Assassin’s Creed: Ubisoft Found Right Balance Between RPG & Classic Games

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  • Ubisoft is set to switch between classic and modern Assassin’s Creed games in the future.
  • This is the right decision since the classic formula was clearly becoming stale at one point, and many have also grown tired of back-to-back RPGs.
  • This approach will keep things fresh as the shift to RPGs in 2017 did in the past.

The Assassin’s Creed franchise has gone through various shifts over its lifespan. The earlier games focused more on the action-adventure stealth genre, while newer releases leaned on RPG elements.

Many, including myself, appreciated and liked the changes. Still, some fans were disappointed to see a greater focus on mystical elements and the franchise leaving its old identity behind.

Amidst the new focus, Assassin’s Creed Mirage was released, a Valhalla DLC turned stand-alone game with a classic approach and a throwback for fans. Once again, the classic approach was a success for Ubisoft, receiving worldwide praise.

However, the franchise will soon return to its RPG side with Assassin’s Creed Shadows. In my opinion, Ubisoft is on the right track since frequently switching genres could benefit IP.

Why it matters: Ubisoft has divided Assassin’s Creed fans, with one side preferring RPG titles and the other enjoying the classic approach. Therefore, alternating between both could be a suitable middle-ground.

Assassin's Creed Mirage
Assassin’s Creed Mirage Was Ubisoft’s Latest Attempt At The Classic Formula | Image Credits: Tech4Gamers

Classic Assassin’s Creed Got Too Repetitive

It’s no secret that Assassin’s Creed lost its charm by 2015 and desperately needed a refresh.

To be fair, Ubisoft had been releasing new games yearly until Assassin’s Creed Syndicate, sometimes launching multiple entries in a single year. While each game had improvements over the past, the formula was bound to get repetitive.

With so many entries, the series started to stagnate over time. The first four games were quite similar to each other, while Assassin’s Creed III, Black Flag, and Rogue were based on the same core gameplay.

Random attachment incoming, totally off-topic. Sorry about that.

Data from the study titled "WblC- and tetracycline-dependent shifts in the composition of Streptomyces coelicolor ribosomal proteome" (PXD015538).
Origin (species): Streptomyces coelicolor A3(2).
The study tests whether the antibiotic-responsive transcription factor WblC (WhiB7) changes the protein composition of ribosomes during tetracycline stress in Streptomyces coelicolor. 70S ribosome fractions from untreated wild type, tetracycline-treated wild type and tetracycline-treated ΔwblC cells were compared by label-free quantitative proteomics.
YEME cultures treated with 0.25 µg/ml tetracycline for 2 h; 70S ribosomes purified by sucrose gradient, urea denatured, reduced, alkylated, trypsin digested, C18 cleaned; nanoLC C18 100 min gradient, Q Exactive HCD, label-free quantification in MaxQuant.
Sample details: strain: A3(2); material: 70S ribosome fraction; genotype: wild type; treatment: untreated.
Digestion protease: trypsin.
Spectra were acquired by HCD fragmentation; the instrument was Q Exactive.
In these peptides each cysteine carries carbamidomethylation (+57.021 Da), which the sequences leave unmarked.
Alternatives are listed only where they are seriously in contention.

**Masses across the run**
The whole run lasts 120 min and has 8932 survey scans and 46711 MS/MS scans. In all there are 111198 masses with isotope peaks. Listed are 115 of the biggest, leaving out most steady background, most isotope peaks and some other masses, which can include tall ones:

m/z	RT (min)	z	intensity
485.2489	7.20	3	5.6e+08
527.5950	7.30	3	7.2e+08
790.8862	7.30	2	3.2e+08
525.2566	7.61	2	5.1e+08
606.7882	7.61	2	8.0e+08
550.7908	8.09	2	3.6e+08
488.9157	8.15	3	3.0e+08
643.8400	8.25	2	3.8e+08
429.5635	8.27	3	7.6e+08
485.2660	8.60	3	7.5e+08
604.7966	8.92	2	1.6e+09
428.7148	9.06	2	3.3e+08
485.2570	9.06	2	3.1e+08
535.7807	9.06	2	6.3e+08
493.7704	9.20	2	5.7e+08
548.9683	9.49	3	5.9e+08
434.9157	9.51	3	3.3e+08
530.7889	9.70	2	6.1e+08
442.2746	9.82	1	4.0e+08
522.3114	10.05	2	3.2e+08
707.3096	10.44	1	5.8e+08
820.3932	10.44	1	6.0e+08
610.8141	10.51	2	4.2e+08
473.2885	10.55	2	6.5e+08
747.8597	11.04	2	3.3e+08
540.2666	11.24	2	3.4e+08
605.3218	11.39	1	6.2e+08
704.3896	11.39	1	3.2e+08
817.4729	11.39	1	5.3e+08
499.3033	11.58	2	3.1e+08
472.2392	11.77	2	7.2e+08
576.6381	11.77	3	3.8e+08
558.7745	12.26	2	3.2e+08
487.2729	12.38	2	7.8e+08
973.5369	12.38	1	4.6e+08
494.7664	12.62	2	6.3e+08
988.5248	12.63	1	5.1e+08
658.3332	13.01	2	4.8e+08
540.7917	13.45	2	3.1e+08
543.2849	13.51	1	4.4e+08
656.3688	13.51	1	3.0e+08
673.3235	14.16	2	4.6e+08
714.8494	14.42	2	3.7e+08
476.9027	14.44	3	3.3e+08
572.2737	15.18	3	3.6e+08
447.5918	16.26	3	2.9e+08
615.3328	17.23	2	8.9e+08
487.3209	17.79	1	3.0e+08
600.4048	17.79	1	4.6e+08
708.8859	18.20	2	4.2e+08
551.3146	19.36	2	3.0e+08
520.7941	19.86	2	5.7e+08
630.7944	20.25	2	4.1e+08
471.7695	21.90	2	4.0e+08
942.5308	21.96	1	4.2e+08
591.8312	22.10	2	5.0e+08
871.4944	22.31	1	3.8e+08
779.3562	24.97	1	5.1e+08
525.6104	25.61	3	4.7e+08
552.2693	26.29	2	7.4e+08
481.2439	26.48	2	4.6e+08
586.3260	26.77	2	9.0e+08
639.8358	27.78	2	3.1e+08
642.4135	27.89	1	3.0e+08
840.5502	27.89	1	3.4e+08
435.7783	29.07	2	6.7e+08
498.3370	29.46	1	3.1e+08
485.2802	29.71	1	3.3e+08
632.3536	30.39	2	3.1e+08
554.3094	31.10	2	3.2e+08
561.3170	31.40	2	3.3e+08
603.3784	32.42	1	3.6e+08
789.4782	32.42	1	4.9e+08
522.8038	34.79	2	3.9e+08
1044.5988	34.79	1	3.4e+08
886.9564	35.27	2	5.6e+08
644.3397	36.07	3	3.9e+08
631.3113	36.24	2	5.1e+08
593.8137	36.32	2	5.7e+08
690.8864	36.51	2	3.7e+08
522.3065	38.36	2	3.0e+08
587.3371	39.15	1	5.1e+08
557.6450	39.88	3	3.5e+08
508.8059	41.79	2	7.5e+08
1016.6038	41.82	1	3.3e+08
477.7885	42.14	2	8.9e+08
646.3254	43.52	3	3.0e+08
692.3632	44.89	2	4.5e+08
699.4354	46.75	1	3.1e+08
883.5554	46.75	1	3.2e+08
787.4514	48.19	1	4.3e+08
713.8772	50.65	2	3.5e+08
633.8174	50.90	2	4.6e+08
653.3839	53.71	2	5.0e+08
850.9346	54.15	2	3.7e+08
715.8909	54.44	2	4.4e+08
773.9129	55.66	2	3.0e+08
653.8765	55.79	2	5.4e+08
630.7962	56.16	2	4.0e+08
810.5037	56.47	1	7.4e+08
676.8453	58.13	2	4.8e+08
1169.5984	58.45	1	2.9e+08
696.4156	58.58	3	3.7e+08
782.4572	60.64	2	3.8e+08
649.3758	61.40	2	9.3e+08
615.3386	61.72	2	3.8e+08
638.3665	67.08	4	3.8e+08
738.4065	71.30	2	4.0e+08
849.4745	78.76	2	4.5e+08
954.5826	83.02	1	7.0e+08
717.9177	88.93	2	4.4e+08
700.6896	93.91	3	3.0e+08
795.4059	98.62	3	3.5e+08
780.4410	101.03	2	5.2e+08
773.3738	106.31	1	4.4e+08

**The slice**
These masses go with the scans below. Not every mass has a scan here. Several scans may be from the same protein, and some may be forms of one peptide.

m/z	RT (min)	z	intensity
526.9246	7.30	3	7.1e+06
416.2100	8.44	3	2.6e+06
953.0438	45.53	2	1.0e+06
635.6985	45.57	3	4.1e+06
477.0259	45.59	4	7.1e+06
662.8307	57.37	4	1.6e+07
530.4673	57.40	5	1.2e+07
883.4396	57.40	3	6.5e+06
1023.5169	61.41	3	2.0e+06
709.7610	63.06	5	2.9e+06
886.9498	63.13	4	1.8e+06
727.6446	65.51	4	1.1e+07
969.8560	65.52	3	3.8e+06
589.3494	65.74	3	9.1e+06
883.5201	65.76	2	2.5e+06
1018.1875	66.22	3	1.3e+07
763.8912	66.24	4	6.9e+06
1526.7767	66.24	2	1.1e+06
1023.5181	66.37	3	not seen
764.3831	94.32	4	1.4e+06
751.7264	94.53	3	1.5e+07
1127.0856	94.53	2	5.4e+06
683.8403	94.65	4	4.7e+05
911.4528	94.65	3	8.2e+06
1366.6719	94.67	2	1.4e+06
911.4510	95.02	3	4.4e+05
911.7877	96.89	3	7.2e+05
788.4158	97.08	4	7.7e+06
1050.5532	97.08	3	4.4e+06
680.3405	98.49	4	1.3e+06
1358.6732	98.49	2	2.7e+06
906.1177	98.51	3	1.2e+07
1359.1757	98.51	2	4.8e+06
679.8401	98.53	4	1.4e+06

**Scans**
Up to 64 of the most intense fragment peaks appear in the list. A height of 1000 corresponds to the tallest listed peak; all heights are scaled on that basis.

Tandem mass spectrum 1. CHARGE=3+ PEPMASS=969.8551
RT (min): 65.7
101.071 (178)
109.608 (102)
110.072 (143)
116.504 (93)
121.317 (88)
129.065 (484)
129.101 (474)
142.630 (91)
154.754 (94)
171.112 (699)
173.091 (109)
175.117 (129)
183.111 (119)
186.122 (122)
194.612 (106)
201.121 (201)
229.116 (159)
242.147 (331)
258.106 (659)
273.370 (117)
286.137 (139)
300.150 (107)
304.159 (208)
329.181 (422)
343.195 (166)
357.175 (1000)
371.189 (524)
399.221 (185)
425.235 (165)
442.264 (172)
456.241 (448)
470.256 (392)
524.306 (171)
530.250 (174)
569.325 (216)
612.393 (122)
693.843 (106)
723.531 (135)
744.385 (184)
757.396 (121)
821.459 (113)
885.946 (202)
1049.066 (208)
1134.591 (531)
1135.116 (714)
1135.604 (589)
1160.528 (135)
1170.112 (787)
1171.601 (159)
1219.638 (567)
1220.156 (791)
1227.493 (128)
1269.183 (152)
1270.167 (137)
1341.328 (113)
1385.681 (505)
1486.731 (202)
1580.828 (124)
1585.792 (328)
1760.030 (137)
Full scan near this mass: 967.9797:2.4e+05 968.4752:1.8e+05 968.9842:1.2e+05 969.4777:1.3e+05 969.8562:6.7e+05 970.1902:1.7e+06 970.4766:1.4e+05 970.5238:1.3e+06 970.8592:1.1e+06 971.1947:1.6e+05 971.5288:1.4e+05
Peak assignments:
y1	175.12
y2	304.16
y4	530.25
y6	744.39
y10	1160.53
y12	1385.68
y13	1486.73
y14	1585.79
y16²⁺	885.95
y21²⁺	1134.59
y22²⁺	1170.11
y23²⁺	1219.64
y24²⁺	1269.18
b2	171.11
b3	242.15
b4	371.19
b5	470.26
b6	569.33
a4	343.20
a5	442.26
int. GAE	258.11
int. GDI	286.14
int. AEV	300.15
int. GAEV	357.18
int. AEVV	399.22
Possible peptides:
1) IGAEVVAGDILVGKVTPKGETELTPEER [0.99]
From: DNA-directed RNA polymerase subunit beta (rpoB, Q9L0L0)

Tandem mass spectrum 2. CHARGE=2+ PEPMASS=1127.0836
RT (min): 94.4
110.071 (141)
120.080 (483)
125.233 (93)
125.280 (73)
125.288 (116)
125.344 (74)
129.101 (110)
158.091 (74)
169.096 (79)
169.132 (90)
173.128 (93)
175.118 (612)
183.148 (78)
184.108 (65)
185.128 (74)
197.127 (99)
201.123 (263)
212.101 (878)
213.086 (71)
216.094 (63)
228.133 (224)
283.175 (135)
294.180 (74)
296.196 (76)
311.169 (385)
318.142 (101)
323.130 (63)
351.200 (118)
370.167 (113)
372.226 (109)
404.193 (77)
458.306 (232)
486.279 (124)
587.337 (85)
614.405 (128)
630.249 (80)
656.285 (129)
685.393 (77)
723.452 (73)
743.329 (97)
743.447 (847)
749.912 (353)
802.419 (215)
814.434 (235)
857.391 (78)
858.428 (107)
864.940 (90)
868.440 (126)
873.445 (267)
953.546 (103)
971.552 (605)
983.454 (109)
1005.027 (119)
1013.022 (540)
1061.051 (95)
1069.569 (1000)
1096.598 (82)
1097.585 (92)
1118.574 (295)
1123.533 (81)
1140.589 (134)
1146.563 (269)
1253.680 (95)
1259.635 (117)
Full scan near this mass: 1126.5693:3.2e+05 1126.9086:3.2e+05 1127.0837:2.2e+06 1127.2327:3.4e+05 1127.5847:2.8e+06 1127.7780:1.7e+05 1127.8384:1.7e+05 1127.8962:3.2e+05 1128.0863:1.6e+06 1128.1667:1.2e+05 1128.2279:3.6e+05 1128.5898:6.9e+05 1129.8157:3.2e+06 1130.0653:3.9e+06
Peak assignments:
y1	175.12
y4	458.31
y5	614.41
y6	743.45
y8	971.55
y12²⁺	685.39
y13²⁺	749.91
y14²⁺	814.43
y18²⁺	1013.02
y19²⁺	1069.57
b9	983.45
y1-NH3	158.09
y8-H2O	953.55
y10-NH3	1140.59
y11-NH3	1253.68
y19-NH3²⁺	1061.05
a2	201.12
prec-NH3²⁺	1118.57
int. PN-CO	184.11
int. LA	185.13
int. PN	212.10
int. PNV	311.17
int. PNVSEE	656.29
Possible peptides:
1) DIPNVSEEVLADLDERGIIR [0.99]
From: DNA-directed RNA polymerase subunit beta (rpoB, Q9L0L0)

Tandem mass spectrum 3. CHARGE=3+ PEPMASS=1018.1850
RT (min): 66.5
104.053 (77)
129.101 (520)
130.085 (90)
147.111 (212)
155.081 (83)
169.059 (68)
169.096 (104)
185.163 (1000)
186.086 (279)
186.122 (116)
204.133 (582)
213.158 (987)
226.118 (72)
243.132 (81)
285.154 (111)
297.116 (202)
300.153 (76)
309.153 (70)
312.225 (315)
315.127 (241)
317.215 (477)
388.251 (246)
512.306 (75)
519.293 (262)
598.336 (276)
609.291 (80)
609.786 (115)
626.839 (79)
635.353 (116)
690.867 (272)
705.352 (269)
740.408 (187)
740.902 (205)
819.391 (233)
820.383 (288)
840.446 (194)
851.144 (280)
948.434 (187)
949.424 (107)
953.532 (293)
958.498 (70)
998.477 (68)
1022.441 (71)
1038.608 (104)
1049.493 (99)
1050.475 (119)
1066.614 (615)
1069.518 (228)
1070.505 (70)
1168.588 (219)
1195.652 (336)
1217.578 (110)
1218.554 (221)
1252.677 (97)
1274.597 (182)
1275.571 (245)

Of course, the games were not carbon copies, but it was hard to deny a sense of repetition with this series. In my opinion, Assassin’s Creed had run out of fuel by 2015, and Ubisoft was wise to go a different direction.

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The Modern Day RPGs Are Great

While many fans, including myself, expressed disappointment at the series’ shift to an RPG, it wasn’t until I played the new trilogy that I found these games amazing. To date, I can say that Assassin’s Creed Origins is among the best RPGs I’ve ever played.

This shift also introduced the series to an array of new players. In my opinion, this shakeup came at the right time for Ubisoft. It introduced a completely new, more engaging style of combat, expanded on the open-world concept that this franchise pioneered, and modernized the series.

Gone was Assassin’s Creed’s formulaic nature and restrictive gameplay, replaced by a format closer to the other RPGs of the time, including The Witcher 3. However, with time, Ubisoft settled again.

The RPGs grew bigger and bigger, with Valhalla becoming a prime example of gaming bloat. However, just as Ubisoft did in 2017, it quickly introduced another shift for the series with Assassin’s Creed Mirage.

Assassin's Creed Mirage
Assassin’s Creed Mirage May Have Paved The Way For More Classic Entries | Image Credits: Tech4Gamers

Ubisoft’s New Approach Will Keep Things Fresh

Words cannot fully convey the excitement I felt for Assassin’s Creed Mirage as the franchise was returning to its roots. Mirage served as a heartfelt tribute to its fans from Ubisoft. However, in my opinion, the game fell short of expectations.

Hindered by its dated engine and featuring one of the weakest protagonists in the series, Assassin’s Creed Mirage left much to be desired. Despite these flaws, I will admit that returning to classic Assassin’s Creed in 2024 was a great experience.

In my opinion, Ubisoft’s strategy worked so well because everyone craved a classic experience. Even though last year’s outing was far from the best representation of this style, it helped break the monotony of the RPGs.

In the future, the team is expected to alternate between remakes, more classic entries, completely brand-new takes on the series, and more. This will prevent Assassin’s Creed from falling into the repetitive cycle it fell victim to in the past.

At the same time, such projects can allow Ubisoft to encourage more creativity within its teams. If the studio continues this approach, we might eventually see another side-scrolling Assassin’s Creed, like Prince of Persia: The Lost Crown, for instance.

The team can also cater to all fans, making it a win-win situation. While some may think this will lead to an identity crisis, I believe the days of Assassin’s Creed having a singular style are long gone, and it’s time to accept it.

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